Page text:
The BCL team is having some design discussions on how to fix a bug that was recently found. I thought you might want to chime in as some of the implications have wide applicability.
Here is the thread from Anthony… comments welcome.
I would like to get some discussion of this design/compatibility issue:
<BugNumber> Parse and TryParse on all numerical base types should check for negative NumberStyles
The Parse and TryParse routines on our base data types that take either NumbersStyles or DateTimeStyles effectively don’t do any range checks on them. You can do the following and it will not throw:
Int32.Parse(s, (NumberStyles) 0xFFFFFFFF);
Int32.Parse(s, (NumberStyles) (-1));
Strangely enough we actually do a little bit of validation on the styles for both numbers and dates. We validate certain corner cases where styles or formats don’t make any sense together. However, nothing blows up if you use a style value that we have not defined yet.
I don’t think there is any doubt that whatever we do, it should be consistent across data types and across both Parse and TryParse.
The issue is: given that we already shipped 2 versions with no range checks, should we put them in now? There is a slight backward compatibility risk, and some forward compatibility concerns.
A broader issue is: how important are range checks for flags-style enums, anyway? I would think that we would advocate range checks for sure if we could wind the clock back to V1.0. However, if someone from the old days remembers a reason why these were left off, please speak up.
This issue is practically performance neutral. We already have a site that does some checks and throws if they are invalid, so all this is doing is adding a couple of branches. We would not fix this by calling Enum.IsDefined, rather we would compare against a special range and throwing.
The backward compatibility issue is that someone could have written pathological code that passes in a bogus enum value, but otherwise worked fine, and adding these range checks would break them at upgrade time. They are somewhat at risk anyway because we could decide to attribute meaning to those flags in a future version anyway; it could just do something unexpected. By missing the argument checks in V1.0, we effectively made any further additions to the enums breaking changes. If we want to be really hard core we need to freeze these enums and create new ones if we want any more opt-in behavior.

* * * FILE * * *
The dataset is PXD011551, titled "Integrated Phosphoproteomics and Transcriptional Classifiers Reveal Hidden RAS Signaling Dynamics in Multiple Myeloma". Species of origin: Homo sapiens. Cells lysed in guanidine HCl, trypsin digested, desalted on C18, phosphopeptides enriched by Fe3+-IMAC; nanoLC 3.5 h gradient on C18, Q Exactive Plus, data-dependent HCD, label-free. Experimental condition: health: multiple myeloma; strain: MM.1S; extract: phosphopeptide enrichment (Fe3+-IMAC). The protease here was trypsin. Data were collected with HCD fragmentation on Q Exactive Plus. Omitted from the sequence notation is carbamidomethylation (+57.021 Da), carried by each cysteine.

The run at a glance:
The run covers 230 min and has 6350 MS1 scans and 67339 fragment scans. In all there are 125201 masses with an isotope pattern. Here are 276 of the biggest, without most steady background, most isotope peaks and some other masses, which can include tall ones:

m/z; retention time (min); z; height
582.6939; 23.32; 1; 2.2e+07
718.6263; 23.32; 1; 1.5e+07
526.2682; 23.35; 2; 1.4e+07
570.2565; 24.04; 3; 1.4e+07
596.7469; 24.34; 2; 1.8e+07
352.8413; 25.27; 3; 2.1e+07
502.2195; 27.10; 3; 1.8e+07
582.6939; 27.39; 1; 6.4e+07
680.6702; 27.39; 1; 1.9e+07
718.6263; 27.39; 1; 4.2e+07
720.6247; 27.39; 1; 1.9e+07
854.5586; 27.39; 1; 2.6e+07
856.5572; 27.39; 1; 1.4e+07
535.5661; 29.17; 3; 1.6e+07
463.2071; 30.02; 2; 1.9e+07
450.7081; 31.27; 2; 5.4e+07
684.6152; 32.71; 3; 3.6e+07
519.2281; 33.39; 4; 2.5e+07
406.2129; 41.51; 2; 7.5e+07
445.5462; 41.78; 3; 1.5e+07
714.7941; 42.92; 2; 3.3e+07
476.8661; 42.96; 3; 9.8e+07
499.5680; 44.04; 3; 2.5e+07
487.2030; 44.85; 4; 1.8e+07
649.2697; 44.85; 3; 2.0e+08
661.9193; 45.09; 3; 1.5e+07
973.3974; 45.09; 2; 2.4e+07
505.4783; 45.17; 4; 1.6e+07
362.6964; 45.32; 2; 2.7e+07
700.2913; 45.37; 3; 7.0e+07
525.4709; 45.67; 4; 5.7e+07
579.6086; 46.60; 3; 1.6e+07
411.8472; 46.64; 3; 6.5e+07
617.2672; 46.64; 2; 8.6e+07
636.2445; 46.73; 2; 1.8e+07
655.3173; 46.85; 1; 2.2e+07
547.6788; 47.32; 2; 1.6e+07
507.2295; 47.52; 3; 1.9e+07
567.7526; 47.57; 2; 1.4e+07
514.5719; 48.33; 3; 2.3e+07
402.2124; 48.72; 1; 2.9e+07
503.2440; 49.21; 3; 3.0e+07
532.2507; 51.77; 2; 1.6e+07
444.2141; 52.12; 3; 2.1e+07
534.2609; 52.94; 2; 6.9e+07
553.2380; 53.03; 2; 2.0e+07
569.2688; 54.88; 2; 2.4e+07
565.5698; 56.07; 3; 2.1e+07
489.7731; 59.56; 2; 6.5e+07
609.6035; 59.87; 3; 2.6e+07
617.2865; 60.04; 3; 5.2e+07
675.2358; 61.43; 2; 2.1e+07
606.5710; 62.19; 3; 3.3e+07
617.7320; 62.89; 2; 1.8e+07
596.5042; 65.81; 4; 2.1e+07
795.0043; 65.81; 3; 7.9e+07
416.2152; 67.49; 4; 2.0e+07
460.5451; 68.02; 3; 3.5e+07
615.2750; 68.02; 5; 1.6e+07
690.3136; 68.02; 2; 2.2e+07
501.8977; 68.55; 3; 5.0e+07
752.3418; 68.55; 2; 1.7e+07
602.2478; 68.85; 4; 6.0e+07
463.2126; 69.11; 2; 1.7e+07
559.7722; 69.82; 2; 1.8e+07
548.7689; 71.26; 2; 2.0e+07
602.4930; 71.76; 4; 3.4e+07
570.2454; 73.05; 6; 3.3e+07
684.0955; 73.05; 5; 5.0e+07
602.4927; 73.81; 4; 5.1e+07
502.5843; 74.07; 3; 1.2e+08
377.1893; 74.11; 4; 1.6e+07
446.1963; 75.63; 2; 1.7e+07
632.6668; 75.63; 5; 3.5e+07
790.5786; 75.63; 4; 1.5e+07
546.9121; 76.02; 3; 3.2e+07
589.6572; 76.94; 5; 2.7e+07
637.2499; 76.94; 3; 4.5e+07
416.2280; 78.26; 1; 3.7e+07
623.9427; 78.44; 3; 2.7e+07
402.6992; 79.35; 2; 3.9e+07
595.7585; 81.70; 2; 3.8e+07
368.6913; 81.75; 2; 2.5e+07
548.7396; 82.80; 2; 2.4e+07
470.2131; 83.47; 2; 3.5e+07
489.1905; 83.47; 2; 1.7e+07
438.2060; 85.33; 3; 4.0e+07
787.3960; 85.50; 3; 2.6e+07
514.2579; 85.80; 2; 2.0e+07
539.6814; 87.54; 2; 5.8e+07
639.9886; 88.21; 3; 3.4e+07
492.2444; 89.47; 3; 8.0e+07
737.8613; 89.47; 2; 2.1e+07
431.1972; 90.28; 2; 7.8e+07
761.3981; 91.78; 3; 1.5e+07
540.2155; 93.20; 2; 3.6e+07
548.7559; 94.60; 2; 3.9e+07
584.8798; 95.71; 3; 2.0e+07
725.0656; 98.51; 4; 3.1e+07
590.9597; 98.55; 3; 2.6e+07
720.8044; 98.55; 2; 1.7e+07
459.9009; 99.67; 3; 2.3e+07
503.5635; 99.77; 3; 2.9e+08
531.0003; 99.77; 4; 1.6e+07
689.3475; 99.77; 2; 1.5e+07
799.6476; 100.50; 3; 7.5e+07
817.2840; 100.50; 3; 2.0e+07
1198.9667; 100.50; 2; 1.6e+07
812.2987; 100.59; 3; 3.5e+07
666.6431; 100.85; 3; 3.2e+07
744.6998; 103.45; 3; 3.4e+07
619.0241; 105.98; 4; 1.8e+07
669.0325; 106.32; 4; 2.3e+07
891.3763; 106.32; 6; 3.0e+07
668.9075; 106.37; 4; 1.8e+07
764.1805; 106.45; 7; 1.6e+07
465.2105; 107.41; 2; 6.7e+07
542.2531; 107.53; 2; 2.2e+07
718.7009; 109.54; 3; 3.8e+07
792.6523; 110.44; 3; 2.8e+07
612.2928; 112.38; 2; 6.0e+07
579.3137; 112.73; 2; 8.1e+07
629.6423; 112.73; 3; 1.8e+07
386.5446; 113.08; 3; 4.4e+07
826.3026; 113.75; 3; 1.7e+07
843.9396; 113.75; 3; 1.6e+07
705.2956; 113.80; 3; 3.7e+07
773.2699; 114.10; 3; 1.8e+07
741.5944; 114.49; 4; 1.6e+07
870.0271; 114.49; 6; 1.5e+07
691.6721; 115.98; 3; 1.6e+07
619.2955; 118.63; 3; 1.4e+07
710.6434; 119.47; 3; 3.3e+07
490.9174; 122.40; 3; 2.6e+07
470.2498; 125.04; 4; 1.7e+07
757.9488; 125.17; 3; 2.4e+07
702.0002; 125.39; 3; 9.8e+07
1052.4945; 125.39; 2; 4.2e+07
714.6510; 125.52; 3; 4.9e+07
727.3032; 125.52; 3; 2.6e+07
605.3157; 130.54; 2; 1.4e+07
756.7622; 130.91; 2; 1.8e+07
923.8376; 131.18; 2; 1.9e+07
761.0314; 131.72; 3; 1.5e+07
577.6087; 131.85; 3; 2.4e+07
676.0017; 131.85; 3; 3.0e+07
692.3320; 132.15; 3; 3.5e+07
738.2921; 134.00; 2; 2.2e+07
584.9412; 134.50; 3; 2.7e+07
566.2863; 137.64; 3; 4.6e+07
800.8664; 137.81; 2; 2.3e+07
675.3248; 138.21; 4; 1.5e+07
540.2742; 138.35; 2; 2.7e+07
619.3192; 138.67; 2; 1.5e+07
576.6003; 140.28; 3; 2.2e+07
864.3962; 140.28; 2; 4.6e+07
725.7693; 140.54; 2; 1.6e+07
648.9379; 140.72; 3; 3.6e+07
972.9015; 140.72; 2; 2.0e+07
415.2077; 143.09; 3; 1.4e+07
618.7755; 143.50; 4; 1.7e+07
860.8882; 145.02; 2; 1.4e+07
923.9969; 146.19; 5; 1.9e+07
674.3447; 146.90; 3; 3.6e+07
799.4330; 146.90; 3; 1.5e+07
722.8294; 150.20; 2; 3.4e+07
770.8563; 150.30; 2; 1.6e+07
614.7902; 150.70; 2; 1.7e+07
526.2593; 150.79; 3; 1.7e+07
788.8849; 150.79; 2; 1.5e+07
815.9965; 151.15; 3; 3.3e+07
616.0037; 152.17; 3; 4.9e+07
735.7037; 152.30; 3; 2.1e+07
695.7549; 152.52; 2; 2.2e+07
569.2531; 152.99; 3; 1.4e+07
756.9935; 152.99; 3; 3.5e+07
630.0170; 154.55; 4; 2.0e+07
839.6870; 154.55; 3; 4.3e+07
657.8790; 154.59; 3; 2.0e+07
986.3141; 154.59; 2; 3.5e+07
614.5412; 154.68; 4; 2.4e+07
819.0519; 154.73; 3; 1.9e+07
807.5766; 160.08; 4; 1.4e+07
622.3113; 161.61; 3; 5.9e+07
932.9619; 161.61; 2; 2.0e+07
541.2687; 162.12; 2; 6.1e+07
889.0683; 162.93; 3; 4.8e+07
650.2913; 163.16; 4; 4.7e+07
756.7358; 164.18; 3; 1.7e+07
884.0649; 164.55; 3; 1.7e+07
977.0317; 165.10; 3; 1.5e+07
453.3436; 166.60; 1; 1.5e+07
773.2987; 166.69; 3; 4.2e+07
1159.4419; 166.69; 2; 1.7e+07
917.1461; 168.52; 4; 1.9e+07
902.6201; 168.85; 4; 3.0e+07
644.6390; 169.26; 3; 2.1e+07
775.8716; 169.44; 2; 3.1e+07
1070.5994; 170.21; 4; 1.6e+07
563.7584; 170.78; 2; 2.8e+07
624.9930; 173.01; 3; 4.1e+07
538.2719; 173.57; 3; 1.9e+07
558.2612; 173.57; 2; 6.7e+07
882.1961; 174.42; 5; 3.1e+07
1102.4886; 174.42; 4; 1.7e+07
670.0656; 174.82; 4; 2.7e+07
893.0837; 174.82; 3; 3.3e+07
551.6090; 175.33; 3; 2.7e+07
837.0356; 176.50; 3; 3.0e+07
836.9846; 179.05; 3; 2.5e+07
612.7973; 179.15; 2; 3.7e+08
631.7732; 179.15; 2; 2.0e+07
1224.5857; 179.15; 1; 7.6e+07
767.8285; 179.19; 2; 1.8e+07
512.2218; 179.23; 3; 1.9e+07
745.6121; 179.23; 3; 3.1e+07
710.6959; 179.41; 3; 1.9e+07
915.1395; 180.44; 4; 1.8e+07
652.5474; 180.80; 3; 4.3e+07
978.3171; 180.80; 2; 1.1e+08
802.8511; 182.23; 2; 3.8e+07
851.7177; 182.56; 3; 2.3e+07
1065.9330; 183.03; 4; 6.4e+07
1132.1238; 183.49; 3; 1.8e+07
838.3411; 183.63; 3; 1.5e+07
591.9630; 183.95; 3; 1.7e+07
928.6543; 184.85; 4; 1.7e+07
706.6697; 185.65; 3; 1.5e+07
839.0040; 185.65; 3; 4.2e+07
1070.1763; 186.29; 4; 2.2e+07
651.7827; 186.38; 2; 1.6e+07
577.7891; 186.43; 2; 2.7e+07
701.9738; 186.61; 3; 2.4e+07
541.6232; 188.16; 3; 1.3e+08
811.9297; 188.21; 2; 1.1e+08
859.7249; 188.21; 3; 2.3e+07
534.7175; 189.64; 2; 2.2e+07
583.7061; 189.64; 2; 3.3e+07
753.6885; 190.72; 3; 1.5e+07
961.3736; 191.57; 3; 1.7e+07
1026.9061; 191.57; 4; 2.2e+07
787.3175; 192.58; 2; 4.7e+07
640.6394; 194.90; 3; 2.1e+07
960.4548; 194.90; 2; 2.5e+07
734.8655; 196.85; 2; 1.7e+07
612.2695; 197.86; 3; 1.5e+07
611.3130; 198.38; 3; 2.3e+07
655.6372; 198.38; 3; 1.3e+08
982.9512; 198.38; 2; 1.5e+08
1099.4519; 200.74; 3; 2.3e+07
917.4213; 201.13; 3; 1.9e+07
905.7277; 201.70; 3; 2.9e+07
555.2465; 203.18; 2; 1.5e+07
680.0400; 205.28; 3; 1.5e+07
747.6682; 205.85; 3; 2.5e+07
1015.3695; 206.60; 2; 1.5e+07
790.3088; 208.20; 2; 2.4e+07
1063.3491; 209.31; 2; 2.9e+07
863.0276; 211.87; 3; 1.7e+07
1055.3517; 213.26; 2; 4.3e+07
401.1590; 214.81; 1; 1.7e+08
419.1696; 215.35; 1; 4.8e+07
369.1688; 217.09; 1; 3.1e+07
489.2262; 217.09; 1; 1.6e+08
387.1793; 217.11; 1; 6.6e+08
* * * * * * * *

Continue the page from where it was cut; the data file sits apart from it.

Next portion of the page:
A forward compatibility question arises: Supposing you want to use a new flag value in Whidbey, but you app also works down-level or locked back. If we follow this pattern, the code would just throw down level. If we don’t, the code would not throw, but it would not use the opt-in feature and might fail in a more subtle way. Which is worse? They are both kind of bad in a way.
The difficulty of this scenario is: the reason it feels safe to break this is because we think people won’t be doing this. However, if that is the case, why would we bother to fix it? The argument is that more people will use the framework in the long run and would rather get a good argument check. The counter argument is that letting people know they have used an invalid flag at upgrade time is not the idea timing. A CDP might be better.
1. Hard core non-breaking. We don’t add the argument checks, and we freeze the enums. We would need to add new enums for both numbers and dates for any opt-in behavior. We would need to take a DCR to change the existing flags that have been added already to DateTimeStyles and add them in a different way.
2. Hard core argument-checking. We add the argument checks in Whidbey, and consider it to be a reasonable breaking change for the future of the platform. We then keep extending those enums as the need arises.
3. Loosy-goosy. We could say that we don’t want to put the argument checks in, but we don’t want to freeze the enums either. If people use invalid bits, they do so at their own risk and they might get difference behavior across versions, but we won’t break them if we don’t strictly need to.
Kit said definitely #2. I originally said #3, but I think I have talked myself into #2 as well. However, with any potentially breaking change, I want to get some broader opinion on it.
Does anyone see any objection to doing #2?
The correct way to validate a flags enum is actually quite hard. You can’t use the tantalizing Enum.IsDefined. The correct way is to hack up an “inverse” of the defined bits and compare against that, which is very hard to discover and icky to code. Alternatively, you can do a range check based on the unused bits, that that is also very counter-intuitive.
One problem is that you can’t just create a magic API on the Enum to fix either flags or non-flags range checks, because you explicitly want to bake in the values at compile time rather than run-time. It would be good if there was a magic compile intrinsic like Enum.IsValidRange or Enum.IsValidFlags that got expanded to a range check at compile time instead of a function call. Possibly we should discuss this idea with the C# team for the future.
One cheat is that we could create an API, and it would be safe for us to use them because we would always bind to the same version of the Enum class. However, we would have the same problem with Enum.IsDefined and we would have to advise other library builders not to use it. The performance of these sorts of APIs is a problem also.